Recursive Bayesian Networks: Generalising and Unifying Probabilistic Context-Free Grammars and Dynamic Bayesian NetworksDownload PDF

May 21, 2021 (edited Nov 02, 2021)NeurIPS 2021 PosterReaders: Everyone
  • Keywords: Bayesian networks, graphical models, probabilistic context-free grammars, structure learning, parsing, mixed discrete-continuous, sequence models, tree induction
  • TL;DR: Recursive Bayesian Networks allow for continuous latent variabels with an unknown hierarchical depencency structure, thereby generalising and unifying the strengths of probabilistic context-free grammars and dynamic Bayesian networks.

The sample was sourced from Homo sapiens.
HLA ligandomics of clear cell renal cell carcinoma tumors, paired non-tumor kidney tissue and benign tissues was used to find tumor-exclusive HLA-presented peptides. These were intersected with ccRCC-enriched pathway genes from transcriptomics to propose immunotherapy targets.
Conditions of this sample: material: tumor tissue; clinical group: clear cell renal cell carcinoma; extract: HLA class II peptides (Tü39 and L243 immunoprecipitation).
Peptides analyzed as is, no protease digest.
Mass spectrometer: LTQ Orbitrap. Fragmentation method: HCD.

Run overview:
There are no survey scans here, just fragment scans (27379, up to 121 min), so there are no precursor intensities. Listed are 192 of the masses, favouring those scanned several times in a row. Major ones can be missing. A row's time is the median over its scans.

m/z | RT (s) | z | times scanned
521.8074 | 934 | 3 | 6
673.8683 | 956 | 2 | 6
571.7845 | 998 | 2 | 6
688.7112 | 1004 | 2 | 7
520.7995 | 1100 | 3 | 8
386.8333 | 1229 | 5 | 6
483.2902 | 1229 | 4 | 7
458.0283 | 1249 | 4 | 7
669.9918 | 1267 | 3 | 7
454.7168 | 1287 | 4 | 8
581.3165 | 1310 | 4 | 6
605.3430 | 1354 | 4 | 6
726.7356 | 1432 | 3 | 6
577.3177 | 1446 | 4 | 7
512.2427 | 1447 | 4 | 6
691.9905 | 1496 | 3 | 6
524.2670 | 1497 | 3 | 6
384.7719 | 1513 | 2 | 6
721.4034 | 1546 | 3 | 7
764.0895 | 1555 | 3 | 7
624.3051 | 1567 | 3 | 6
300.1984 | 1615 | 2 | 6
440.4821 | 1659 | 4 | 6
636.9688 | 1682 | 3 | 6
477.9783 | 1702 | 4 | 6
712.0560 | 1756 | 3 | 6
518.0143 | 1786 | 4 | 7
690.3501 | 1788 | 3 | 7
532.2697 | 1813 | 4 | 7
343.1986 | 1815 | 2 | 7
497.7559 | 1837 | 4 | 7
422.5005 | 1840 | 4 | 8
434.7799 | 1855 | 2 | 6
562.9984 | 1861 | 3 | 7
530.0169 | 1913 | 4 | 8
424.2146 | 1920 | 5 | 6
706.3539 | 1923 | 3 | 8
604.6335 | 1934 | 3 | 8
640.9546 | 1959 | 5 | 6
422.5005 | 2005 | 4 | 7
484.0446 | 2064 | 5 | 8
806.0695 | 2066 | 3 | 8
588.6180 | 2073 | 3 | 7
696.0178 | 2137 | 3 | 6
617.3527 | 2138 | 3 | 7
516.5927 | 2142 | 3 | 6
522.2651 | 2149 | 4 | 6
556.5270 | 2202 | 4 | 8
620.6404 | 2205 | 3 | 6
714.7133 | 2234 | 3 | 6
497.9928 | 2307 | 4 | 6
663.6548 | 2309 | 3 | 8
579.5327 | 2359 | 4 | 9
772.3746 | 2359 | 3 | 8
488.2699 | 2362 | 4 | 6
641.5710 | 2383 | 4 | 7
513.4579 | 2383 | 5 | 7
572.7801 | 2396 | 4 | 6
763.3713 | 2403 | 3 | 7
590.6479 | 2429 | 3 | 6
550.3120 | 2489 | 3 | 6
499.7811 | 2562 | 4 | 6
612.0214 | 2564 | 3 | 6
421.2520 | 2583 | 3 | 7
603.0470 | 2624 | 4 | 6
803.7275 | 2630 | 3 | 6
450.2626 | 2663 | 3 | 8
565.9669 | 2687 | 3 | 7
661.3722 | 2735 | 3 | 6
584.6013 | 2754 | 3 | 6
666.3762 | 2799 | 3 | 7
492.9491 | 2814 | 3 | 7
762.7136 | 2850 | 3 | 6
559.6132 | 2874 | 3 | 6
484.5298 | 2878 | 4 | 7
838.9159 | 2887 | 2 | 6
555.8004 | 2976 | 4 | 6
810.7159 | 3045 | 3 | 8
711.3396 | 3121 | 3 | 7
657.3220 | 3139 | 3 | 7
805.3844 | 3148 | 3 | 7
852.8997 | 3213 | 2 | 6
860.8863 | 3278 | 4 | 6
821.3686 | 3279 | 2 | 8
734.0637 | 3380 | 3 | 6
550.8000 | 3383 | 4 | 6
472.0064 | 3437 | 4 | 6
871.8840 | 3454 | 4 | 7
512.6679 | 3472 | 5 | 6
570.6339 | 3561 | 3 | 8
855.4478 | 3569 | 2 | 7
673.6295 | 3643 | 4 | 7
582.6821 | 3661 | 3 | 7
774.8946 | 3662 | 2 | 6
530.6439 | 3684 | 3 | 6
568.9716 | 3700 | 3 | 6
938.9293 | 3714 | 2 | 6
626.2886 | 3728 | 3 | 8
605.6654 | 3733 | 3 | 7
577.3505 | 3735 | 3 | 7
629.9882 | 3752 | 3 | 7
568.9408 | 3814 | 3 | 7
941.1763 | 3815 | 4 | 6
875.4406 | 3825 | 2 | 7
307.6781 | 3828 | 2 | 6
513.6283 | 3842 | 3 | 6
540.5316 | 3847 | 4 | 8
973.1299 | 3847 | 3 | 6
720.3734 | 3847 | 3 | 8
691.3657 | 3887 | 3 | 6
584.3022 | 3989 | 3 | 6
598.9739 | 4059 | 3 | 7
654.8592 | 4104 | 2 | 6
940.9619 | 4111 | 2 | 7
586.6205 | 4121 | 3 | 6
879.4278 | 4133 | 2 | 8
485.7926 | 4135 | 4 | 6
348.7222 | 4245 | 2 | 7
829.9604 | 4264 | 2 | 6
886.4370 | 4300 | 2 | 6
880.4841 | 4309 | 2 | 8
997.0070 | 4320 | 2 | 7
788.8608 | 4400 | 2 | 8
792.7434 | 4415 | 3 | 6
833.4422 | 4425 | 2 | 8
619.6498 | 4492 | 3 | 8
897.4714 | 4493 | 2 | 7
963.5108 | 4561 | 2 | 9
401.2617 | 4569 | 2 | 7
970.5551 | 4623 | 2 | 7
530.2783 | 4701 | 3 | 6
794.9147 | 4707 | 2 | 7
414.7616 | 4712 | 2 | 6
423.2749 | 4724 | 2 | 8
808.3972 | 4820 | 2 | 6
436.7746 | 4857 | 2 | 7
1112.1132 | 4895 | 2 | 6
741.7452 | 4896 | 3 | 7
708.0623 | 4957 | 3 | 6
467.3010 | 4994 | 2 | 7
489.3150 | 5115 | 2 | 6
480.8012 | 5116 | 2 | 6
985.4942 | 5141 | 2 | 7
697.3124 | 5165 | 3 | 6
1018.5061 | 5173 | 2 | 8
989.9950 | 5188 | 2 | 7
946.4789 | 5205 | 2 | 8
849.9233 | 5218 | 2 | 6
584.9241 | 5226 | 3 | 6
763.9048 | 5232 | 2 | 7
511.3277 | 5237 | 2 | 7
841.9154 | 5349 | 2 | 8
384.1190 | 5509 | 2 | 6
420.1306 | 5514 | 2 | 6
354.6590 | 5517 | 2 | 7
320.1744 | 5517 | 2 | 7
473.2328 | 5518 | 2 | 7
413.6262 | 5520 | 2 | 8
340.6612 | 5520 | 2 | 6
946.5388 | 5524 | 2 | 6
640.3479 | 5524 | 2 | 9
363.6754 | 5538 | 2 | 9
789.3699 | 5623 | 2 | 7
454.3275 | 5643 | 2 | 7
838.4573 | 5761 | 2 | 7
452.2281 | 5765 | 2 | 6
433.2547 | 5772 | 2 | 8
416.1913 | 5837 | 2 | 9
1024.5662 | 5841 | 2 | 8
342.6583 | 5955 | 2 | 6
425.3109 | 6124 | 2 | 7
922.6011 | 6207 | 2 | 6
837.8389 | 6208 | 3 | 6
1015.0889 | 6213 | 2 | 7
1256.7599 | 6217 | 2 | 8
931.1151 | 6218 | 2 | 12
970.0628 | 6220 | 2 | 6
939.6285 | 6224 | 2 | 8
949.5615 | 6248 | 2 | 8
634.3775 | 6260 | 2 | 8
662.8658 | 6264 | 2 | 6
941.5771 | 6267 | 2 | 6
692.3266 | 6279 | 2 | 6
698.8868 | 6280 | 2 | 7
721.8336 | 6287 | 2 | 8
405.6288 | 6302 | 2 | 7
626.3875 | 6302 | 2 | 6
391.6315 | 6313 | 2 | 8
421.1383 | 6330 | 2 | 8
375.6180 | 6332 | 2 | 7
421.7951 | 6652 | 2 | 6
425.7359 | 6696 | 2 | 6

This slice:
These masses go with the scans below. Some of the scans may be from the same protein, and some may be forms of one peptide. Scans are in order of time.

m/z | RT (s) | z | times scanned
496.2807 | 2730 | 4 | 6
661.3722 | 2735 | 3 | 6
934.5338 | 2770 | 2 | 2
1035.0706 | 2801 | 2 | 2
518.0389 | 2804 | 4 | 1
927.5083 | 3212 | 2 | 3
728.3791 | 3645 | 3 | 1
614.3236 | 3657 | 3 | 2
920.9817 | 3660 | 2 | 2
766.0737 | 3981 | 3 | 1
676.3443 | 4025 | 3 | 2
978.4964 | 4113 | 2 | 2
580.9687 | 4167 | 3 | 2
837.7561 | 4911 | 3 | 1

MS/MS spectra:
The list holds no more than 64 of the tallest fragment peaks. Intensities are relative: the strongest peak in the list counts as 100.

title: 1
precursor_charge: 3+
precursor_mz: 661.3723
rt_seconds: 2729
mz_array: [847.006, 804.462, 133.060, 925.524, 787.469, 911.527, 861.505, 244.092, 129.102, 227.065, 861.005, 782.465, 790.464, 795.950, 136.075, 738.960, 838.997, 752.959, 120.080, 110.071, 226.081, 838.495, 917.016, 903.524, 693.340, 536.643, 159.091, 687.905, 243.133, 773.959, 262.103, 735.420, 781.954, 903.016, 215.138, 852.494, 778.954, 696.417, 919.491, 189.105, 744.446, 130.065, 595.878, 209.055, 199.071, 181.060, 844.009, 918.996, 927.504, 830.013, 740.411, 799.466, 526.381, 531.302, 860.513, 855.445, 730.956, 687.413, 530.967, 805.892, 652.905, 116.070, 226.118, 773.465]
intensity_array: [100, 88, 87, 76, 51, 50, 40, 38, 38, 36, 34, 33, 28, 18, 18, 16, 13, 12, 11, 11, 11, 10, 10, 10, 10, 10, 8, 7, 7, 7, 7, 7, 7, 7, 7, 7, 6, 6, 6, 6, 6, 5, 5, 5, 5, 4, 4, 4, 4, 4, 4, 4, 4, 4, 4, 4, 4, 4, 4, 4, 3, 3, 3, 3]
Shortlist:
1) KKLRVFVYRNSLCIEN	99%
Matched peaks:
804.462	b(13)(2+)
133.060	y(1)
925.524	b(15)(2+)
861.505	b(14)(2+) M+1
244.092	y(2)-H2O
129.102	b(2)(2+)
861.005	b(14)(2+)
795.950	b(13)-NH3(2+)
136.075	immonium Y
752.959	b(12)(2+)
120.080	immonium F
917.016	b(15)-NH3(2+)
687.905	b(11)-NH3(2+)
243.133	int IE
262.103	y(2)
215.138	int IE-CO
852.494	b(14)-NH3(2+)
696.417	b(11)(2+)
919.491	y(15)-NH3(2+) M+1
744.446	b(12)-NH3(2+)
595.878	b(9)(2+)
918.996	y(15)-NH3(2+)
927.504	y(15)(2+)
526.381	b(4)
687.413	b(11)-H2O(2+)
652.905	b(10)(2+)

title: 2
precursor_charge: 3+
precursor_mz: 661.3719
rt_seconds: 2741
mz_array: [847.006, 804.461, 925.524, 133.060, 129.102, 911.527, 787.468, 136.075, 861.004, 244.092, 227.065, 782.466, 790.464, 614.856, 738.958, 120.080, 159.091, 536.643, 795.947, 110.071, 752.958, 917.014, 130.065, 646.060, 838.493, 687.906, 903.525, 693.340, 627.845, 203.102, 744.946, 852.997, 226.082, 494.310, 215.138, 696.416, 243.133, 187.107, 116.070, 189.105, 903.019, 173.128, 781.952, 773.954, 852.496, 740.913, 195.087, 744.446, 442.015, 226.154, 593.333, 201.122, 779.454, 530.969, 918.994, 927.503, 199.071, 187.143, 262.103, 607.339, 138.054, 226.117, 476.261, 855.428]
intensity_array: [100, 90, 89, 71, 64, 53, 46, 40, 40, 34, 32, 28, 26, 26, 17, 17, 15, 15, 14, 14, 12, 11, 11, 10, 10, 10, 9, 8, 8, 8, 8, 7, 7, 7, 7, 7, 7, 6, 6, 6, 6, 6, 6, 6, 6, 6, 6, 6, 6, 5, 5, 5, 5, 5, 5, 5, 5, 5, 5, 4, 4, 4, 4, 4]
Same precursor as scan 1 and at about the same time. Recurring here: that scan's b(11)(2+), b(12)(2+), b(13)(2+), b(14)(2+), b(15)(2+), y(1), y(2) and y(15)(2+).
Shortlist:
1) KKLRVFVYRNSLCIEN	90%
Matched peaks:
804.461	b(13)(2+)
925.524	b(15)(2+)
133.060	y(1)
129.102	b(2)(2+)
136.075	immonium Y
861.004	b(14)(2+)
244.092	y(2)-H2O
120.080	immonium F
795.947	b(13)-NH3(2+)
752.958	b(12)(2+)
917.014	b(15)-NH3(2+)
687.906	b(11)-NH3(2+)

• Abstract: Probabilistic context-free grammars (PCFGs) and dynamic Bayesian networks (DBNs) are widely used sequence models with complementary strengths and limitations. While PCFGs allow for nested hierarchical dependencies (tree structures), their latent variables (non-terminal symbols) have to be discrete. In contrast, DBNs allow for continuous latent variables, but the dependencies are strictly sequential (chain structure). Therefore, neither can be applied if the latent variables are assumed to be continuous and also to have a nested hierarchical dependency structure. In this paper, we present Recursive Bayesian Networks (RBNs), which generalise and unify PCFGs and DBNs, combining their strengths and containing both as special cases. RBNs define a joint distribution over tree-structured Bayesian networks with discrete or continuous latent variables. The main challenge lies in performing joint inference over the exponential number of possible structures and the continuous variables. We provide two solutions: 1) For arbitrary RBNs, we generalise inside and outside probabilities from PCFGs to the mixed discrete-continuous case, which allows for maximum posterior estimates of the continuous latent variables via gradient descent, while marginalising over network structures. 2) For Gaussian RBNs, we additionally derive an analytic approximation of the marginal data likelihood (evidence) and marginal posterior distribution, allowing for robust parameter optimisation and Bayesian inference. The capacity and diverse applications of RBNs are illustrated on two examples: In a quantitative evaluation on synthetic data, we demonstrate and discuss the advantage of RBNs for segmentation and tree induction from noisy sequences, compared to change point detection and hierarchical clustering. In an application to musical data, we approach the unsolved problem of hierarchical music analysis from the raw note level and compare our results to expert annotations.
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